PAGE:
Effective Manual Operations

Effective Manual Operations

WP6 investigates the efficiency of fire managing operations in all stages of a ro-ro space fire through the design and evaluation of equipment, training and guidelines.


Effective Manual Operations

When a fire ignites and spread throughout a ro-ro space, time is key. As seafarer, you must have the right procedures in place, know your responsibilities and placed the right equipment at hand. Fires on board are rare to occur, but still, this is a reality that crewmembers might face with. The procedures for how to handle such a situation are not optimal today and the regulations must be updated. This work is the focus of WP06 in the LASH FIRE project.

The WP06 team have the following objectives on the agenda:
In this Work package more effective fire managing operations through the design and evaluation of new operations, equipment, training, and decision-making guidelines will be developed in four actions with the following goals:

Action 6-A: Development of a methodology that allows the manual screening of cargo and the implementation of effective fire patrol procedures and routines.

Action 6-B: Setting a standard for quick manual fire confirmation, localization, and assessment.

Action 6-C:Development and validation of smart technical solutions and tactics as well as the evaluation of new equipment for quick first response and effective fighting of fires in their initial stage.

Action 6-D:Development of guidelines and a training module for firefighting of alternative fuel vehicles in ro-ro spaces, based on evaluation and full-scale demonstration of new equipment.

Situation today
Working on a ro-pax vessel is hard. The crew is given limited rest as the ship stops in several ports to load and unload cargo. On many ships, the workforce has been reduced, which has led to additional procedures and paperwork for the remaining employees. It is also important to remember that the crew are not firefighters, but still needs to deal with that task in case of a fire. Many times, with not updated equipment at hand and vague procedures.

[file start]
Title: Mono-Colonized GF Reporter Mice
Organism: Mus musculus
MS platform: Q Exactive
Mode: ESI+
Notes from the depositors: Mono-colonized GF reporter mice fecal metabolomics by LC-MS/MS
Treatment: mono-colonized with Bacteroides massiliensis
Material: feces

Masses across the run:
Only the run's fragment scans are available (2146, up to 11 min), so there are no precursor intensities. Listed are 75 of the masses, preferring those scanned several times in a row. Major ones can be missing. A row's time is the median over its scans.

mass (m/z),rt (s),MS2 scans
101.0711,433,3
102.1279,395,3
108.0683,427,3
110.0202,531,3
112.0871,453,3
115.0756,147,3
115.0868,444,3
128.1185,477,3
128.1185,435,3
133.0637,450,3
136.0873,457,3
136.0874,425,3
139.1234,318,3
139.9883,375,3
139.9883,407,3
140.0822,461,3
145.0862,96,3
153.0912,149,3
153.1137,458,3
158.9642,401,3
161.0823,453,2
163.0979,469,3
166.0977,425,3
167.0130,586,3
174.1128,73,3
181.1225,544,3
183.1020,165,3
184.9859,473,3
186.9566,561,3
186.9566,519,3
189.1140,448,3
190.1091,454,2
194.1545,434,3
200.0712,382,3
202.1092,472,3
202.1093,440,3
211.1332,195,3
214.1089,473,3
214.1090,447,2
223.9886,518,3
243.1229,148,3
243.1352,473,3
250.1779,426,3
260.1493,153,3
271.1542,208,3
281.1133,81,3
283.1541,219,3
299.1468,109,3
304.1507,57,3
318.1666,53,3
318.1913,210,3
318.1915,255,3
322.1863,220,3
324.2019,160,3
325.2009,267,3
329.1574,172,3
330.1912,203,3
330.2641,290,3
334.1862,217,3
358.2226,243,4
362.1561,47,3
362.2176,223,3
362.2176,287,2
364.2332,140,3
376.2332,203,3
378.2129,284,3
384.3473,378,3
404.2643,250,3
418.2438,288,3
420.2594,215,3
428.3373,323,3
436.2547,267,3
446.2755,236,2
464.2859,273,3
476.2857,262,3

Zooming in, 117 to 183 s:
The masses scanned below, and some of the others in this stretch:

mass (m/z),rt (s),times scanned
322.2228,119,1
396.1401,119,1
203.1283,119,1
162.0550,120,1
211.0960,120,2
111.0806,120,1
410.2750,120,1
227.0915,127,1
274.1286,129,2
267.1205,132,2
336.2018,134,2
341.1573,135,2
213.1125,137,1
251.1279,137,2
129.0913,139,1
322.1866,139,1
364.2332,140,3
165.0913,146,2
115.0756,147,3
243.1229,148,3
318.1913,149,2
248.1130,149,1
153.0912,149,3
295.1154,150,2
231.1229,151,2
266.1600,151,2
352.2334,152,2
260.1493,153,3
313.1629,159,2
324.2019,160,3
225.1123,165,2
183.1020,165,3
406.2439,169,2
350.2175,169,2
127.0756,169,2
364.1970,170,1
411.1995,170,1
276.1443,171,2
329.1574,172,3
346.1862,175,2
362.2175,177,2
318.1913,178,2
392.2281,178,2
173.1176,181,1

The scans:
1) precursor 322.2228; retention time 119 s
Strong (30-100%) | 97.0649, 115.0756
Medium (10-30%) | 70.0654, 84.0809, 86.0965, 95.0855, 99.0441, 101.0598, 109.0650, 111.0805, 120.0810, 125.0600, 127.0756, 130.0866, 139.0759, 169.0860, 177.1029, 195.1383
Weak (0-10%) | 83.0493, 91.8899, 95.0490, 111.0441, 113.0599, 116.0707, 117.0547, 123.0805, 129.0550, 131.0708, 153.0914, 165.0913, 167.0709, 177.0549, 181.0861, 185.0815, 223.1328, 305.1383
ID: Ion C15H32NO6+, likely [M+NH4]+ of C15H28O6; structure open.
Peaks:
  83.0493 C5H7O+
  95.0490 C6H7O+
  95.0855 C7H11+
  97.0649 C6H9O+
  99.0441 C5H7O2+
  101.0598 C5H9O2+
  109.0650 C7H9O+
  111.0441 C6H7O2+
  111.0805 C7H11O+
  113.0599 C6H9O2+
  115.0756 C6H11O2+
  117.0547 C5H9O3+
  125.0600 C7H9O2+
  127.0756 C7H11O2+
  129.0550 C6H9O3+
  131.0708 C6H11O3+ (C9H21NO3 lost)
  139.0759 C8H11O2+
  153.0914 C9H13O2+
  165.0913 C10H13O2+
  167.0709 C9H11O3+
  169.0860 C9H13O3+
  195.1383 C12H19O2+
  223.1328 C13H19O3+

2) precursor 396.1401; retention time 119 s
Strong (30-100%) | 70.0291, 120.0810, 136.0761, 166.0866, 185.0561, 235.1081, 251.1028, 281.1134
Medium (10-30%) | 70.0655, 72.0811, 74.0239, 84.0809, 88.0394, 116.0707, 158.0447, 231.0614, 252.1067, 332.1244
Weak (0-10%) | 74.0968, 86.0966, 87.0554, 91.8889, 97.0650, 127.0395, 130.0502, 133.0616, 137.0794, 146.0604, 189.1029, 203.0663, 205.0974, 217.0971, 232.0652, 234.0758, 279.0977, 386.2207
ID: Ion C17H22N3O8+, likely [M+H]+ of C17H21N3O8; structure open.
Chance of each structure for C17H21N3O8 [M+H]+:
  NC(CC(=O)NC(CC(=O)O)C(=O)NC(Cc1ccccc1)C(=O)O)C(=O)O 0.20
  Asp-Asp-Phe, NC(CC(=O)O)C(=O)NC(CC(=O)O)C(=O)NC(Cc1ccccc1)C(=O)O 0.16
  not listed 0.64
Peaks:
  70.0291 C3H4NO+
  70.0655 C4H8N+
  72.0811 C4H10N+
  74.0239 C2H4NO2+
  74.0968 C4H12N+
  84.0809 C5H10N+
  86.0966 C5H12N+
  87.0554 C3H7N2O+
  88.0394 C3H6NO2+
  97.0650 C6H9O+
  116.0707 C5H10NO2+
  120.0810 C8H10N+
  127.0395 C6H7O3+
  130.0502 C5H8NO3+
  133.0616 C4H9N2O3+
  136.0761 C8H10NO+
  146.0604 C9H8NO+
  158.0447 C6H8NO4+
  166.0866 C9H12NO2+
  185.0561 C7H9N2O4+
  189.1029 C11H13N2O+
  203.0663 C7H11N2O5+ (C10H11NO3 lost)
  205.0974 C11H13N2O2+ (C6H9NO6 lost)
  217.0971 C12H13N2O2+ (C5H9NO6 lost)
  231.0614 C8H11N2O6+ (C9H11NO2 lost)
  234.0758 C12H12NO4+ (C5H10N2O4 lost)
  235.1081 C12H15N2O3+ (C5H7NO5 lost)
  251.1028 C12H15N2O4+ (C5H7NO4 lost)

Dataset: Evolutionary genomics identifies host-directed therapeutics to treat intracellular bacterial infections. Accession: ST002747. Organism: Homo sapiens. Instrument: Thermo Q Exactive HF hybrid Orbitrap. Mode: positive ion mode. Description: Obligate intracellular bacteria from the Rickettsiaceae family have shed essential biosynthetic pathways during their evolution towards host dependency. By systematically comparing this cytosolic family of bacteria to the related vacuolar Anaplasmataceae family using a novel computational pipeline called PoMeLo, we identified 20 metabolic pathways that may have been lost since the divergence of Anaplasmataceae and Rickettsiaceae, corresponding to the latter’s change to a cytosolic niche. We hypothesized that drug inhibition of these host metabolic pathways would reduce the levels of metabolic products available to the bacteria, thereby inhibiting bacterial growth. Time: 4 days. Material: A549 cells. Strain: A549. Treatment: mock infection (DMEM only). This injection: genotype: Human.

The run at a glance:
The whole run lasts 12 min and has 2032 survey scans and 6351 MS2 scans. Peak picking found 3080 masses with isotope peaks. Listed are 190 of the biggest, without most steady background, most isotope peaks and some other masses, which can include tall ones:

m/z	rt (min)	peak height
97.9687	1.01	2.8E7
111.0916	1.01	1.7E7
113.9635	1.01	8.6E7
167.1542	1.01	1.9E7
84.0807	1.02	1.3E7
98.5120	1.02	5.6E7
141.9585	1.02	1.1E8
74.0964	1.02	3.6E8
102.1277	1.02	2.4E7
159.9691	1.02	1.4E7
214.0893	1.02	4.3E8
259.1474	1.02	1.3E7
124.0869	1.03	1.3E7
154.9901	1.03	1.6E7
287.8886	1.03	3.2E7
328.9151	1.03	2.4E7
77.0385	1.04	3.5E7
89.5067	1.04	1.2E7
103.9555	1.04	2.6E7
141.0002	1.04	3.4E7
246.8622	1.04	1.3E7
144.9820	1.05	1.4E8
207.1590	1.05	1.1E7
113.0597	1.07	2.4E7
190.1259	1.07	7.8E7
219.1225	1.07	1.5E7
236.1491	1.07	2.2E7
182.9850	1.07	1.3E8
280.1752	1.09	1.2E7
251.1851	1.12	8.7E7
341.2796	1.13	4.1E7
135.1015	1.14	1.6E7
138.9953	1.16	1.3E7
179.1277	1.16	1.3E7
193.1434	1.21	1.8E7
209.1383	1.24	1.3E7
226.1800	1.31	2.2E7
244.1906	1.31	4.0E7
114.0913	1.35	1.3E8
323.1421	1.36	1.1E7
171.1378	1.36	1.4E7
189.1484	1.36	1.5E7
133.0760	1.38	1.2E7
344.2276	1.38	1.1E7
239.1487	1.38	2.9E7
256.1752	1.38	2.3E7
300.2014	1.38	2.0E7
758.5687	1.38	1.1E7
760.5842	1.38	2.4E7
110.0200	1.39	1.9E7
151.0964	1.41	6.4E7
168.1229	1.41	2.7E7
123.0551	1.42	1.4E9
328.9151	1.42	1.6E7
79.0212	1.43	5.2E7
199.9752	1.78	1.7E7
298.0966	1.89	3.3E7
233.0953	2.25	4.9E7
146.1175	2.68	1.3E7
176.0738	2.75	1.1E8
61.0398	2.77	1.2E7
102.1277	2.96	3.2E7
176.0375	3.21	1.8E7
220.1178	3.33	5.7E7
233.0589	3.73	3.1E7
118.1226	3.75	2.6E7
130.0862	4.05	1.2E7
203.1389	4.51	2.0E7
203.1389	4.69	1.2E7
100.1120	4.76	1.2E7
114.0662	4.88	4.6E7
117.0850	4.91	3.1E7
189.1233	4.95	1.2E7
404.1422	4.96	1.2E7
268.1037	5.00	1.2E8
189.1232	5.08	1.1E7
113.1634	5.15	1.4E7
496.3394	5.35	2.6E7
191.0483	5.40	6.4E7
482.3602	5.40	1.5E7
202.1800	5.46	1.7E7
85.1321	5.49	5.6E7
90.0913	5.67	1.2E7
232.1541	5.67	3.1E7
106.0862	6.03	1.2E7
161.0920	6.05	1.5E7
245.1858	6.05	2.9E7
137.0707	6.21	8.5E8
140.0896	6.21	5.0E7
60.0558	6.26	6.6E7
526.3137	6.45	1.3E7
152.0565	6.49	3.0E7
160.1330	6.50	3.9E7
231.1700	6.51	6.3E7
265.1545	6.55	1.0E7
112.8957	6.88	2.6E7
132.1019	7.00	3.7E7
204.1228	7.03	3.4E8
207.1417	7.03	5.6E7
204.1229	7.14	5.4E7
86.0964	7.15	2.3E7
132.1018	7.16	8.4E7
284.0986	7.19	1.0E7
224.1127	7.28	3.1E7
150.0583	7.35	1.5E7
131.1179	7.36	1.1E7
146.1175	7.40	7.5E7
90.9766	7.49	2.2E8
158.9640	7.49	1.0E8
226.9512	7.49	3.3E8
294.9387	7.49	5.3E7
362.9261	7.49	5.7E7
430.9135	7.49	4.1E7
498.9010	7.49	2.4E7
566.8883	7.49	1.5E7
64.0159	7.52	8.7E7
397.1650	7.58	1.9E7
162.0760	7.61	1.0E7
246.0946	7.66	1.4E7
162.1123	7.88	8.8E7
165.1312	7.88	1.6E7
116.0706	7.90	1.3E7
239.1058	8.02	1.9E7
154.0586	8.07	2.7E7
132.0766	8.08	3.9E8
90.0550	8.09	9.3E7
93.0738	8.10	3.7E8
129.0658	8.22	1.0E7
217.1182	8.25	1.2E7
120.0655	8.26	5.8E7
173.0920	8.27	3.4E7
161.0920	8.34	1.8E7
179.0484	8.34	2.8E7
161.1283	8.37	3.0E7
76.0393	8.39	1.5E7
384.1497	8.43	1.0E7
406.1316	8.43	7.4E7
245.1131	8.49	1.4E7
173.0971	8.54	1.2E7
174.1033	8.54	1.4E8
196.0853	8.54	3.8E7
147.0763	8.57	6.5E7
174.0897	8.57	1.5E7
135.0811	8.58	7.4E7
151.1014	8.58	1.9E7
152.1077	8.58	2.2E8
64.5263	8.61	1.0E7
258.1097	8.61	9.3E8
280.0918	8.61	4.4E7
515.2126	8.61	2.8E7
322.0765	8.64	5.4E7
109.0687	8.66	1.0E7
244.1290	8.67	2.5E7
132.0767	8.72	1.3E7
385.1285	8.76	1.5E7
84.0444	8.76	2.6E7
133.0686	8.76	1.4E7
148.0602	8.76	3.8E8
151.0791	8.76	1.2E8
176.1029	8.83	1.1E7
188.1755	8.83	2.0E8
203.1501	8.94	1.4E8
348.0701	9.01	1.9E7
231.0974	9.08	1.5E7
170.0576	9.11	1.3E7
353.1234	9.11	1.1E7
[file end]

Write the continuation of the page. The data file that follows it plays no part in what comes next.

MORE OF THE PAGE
Main objectives of WP06
The main aim of WP06 is to make the everyday life for the crew as simple and clear as possible when it comes to fire safety. This means procedures that are easy to follow and equipment that are simple to use for fire management. To reach this target, WP06 is gathering information and perform onboard testing with crew members to bring forward the best possible solution when it comes to procedures and firefighting equipment. This also means that the International code at sea Safety of life at sea (commonly named as SOLAS) should be updated and match the situation of today.

Procedures and equipment
The focus of WP06 is about manual operation meaning duties and task that the crew members can perform in case of fire. The work covers all the tasks and procedures from manual visualisation to the confirmation of a fire. The work of WP06 is both to train the crew in how to handle hand extinguisher but also to set all the procedures in place for it. It covers all from the first response with hand extinguisher, the activation of fixed systems and deployment of fire hoses. Everything needs it procedure.

Status until March 2021
WP06 has up to now focused on risk assessment of dangers and gaps in procedures and have now proposed a couple of new risk control measures. Three visits have been made at Stena Flavia (Stena lines) in February 2020 and at Napoles (Balearia) in January and March 2020. It is now time to test some new procedures on deck to get feedback from crew members, but this has been delayed due to Covid19. To proceed it has been decided to send out these procedures and equipment to the crew members for testing by themselves.

Manual screening of cargo fire hazards and effective fire patrols (Action A)
What have been produced is a proposal of a new methodology when it comes to manual screening of cargo. This occurs when the cargo (vehicles) arrives at the port. The Deck officer with the organizing role at the ramp has also the responsibility to identify risk, which means a new multitask duty. The proposal includes the idea that the manual screening starts at land on the dock before the ship arrives which can facilitate a quick and safe loading of cargo. As this must go rather quick only obvious risk can be identified today like fire or leaks. This new routine will now be tested.